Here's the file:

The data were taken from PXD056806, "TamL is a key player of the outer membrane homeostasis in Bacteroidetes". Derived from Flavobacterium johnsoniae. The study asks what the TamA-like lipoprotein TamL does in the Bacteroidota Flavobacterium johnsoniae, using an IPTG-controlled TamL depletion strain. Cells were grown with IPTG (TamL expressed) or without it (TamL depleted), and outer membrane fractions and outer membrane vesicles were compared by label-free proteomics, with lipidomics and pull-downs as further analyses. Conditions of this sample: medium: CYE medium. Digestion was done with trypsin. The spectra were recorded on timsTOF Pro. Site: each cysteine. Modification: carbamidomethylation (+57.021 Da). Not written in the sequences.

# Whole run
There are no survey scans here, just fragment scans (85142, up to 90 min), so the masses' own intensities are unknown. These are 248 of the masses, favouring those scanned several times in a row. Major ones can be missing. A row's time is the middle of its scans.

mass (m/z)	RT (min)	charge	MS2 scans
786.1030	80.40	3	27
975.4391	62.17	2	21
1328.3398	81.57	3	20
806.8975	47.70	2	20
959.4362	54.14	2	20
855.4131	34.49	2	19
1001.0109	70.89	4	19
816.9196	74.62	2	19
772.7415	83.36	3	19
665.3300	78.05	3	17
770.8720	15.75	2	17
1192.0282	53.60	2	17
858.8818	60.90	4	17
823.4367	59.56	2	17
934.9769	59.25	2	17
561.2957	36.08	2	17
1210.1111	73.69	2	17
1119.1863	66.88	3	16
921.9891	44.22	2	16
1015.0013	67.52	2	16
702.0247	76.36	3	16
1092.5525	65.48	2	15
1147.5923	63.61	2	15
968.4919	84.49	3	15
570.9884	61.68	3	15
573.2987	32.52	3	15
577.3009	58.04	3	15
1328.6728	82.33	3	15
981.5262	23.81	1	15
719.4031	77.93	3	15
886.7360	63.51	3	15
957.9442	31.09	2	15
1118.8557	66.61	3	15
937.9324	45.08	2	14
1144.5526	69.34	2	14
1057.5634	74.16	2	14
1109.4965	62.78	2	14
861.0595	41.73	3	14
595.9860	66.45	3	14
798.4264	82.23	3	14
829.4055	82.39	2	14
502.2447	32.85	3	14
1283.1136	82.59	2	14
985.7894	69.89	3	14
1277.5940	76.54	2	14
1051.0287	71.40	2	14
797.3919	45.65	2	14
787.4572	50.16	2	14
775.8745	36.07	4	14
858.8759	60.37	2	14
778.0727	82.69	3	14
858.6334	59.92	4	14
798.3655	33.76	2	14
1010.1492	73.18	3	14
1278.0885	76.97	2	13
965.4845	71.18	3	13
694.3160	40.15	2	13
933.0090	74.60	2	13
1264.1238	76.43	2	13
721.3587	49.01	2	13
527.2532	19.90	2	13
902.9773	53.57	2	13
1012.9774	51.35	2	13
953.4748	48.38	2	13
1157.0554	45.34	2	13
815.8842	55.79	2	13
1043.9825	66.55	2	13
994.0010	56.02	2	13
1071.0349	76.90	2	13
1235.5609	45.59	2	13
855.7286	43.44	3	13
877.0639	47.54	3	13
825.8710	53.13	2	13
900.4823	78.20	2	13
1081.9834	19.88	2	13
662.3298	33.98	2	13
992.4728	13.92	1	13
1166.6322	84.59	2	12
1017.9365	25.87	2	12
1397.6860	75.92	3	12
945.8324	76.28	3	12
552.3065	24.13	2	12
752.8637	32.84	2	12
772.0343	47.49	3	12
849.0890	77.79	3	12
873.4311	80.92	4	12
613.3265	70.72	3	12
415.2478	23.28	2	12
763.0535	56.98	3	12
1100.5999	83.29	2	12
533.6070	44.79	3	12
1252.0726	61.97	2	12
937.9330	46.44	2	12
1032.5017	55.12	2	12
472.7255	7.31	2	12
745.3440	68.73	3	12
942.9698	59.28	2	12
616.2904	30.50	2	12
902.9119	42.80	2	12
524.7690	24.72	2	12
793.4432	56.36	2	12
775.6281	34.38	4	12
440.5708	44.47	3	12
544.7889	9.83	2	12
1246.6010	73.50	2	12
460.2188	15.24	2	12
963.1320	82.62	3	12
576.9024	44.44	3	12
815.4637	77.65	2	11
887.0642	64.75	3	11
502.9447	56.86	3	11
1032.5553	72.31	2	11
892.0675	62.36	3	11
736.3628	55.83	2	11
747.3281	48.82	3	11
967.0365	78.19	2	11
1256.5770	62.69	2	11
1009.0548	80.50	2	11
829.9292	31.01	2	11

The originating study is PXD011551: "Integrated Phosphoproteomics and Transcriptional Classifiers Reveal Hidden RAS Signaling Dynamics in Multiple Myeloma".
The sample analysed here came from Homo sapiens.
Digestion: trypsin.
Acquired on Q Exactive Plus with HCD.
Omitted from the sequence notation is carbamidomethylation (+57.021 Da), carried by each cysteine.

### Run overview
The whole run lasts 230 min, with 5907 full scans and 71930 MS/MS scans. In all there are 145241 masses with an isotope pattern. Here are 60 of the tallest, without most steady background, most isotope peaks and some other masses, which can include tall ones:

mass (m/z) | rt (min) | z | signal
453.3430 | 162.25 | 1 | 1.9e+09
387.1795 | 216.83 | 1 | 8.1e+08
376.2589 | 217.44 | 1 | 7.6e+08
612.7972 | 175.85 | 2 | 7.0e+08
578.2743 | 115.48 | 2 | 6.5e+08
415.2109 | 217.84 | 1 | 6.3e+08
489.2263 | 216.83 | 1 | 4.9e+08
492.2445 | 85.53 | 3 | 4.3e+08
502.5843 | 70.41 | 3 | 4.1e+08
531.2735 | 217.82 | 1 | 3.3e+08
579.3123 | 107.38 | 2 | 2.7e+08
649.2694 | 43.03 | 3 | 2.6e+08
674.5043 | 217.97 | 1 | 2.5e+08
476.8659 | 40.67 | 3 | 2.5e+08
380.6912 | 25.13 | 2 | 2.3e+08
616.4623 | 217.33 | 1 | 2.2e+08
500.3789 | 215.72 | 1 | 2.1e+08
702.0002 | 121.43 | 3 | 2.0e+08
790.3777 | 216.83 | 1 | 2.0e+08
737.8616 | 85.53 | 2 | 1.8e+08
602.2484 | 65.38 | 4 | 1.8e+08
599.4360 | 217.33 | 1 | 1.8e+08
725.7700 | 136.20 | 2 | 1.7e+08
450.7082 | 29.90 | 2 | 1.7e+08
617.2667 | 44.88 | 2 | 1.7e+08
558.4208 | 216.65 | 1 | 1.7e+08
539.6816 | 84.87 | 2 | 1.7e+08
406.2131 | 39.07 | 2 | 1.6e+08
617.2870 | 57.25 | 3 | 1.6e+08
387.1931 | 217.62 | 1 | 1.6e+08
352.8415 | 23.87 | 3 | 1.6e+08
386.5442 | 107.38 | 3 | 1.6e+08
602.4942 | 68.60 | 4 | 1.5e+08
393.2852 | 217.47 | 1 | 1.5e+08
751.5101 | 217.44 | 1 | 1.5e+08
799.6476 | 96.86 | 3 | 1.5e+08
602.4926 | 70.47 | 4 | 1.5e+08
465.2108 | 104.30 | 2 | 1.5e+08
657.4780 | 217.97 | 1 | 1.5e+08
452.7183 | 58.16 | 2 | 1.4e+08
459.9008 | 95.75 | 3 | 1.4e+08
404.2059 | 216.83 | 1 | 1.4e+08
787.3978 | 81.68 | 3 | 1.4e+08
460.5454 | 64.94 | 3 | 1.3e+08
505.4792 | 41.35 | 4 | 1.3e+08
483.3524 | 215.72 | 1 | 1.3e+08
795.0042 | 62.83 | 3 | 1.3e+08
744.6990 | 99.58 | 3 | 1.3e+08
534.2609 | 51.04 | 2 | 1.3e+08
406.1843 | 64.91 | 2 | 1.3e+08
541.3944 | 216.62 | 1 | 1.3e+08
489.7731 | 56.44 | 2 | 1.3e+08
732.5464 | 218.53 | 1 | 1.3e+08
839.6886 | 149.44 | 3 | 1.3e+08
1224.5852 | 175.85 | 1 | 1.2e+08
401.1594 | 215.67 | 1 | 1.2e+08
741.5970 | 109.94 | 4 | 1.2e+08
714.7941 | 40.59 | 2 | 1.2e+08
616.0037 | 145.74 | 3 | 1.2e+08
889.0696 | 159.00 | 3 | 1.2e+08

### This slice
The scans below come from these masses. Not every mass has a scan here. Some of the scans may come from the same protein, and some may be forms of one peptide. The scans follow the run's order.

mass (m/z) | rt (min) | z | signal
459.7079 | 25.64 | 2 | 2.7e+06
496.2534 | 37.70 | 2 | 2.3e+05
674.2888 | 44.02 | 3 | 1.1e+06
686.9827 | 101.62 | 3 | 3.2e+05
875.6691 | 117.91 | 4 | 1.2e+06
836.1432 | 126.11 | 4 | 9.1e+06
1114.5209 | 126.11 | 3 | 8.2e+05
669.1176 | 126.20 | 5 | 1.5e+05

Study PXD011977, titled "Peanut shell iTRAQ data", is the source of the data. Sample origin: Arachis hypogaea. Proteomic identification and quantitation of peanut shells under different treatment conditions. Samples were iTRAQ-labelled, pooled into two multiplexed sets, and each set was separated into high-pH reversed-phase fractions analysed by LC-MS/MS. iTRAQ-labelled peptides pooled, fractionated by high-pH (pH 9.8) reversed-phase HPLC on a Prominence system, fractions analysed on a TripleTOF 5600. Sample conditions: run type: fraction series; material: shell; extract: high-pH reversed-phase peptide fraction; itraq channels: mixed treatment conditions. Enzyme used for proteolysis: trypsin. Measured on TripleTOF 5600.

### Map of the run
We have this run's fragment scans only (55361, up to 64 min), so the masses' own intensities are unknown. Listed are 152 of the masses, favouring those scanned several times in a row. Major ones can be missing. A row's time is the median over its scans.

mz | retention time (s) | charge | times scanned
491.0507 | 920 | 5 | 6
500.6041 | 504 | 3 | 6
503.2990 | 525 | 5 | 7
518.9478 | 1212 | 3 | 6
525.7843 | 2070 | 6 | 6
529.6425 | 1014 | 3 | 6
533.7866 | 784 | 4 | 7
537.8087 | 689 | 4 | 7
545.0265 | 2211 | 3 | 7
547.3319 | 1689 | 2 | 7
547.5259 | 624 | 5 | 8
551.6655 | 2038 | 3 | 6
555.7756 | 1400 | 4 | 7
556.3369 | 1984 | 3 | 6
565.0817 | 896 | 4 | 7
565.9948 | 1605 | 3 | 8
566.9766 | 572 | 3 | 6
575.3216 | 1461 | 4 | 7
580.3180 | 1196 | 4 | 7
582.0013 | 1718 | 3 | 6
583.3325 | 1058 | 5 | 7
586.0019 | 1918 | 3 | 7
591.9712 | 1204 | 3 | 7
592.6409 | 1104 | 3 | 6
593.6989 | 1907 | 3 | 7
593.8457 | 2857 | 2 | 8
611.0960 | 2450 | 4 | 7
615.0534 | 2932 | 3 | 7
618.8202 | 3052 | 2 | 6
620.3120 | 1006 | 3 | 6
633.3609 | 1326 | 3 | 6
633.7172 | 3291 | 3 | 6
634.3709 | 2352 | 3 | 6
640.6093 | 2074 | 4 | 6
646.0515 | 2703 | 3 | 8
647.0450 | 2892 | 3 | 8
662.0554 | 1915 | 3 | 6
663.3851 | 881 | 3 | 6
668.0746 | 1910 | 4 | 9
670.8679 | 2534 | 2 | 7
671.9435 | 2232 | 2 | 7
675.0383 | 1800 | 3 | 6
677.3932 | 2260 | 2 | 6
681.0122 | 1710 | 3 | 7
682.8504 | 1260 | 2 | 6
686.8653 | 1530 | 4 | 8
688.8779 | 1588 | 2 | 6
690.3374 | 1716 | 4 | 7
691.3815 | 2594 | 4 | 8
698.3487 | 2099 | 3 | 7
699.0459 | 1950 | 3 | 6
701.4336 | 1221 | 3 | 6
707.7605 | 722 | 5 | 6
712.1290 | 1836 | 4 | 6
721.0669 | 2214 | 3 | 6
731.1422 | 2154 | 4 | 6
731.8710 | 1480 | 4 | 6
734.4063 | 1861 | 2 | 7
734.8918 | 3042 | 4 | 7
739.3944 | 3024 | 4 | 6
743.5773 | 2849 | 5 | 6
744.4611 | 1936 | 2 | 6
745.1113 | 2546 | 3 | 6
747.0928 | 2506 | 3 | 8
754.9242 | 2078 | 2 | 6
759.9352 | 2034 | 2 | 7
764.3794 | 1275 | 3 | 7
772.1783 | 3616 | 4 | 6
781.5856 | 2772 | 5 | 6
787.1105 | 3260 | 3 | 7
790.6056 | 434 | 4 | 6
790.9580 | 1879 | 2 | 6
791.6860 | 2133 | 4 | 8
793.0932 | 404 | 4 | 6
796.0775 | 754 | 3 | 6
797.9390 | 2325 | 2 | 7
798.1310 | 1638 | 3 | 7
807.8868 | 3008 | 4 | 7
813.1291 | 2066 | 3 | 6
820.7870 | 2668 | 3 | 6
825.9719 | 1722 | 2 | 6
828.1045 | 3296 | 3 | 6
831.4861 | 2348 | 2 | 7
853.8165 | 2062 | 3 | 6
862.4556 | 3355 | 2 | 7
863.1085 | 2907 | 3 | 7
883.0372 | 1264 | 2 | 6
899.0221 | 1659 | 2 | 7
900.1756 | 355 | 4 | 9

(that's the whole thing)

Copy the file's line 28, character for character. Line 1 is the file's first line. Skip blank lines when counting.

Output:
968.4919	84.49	3	15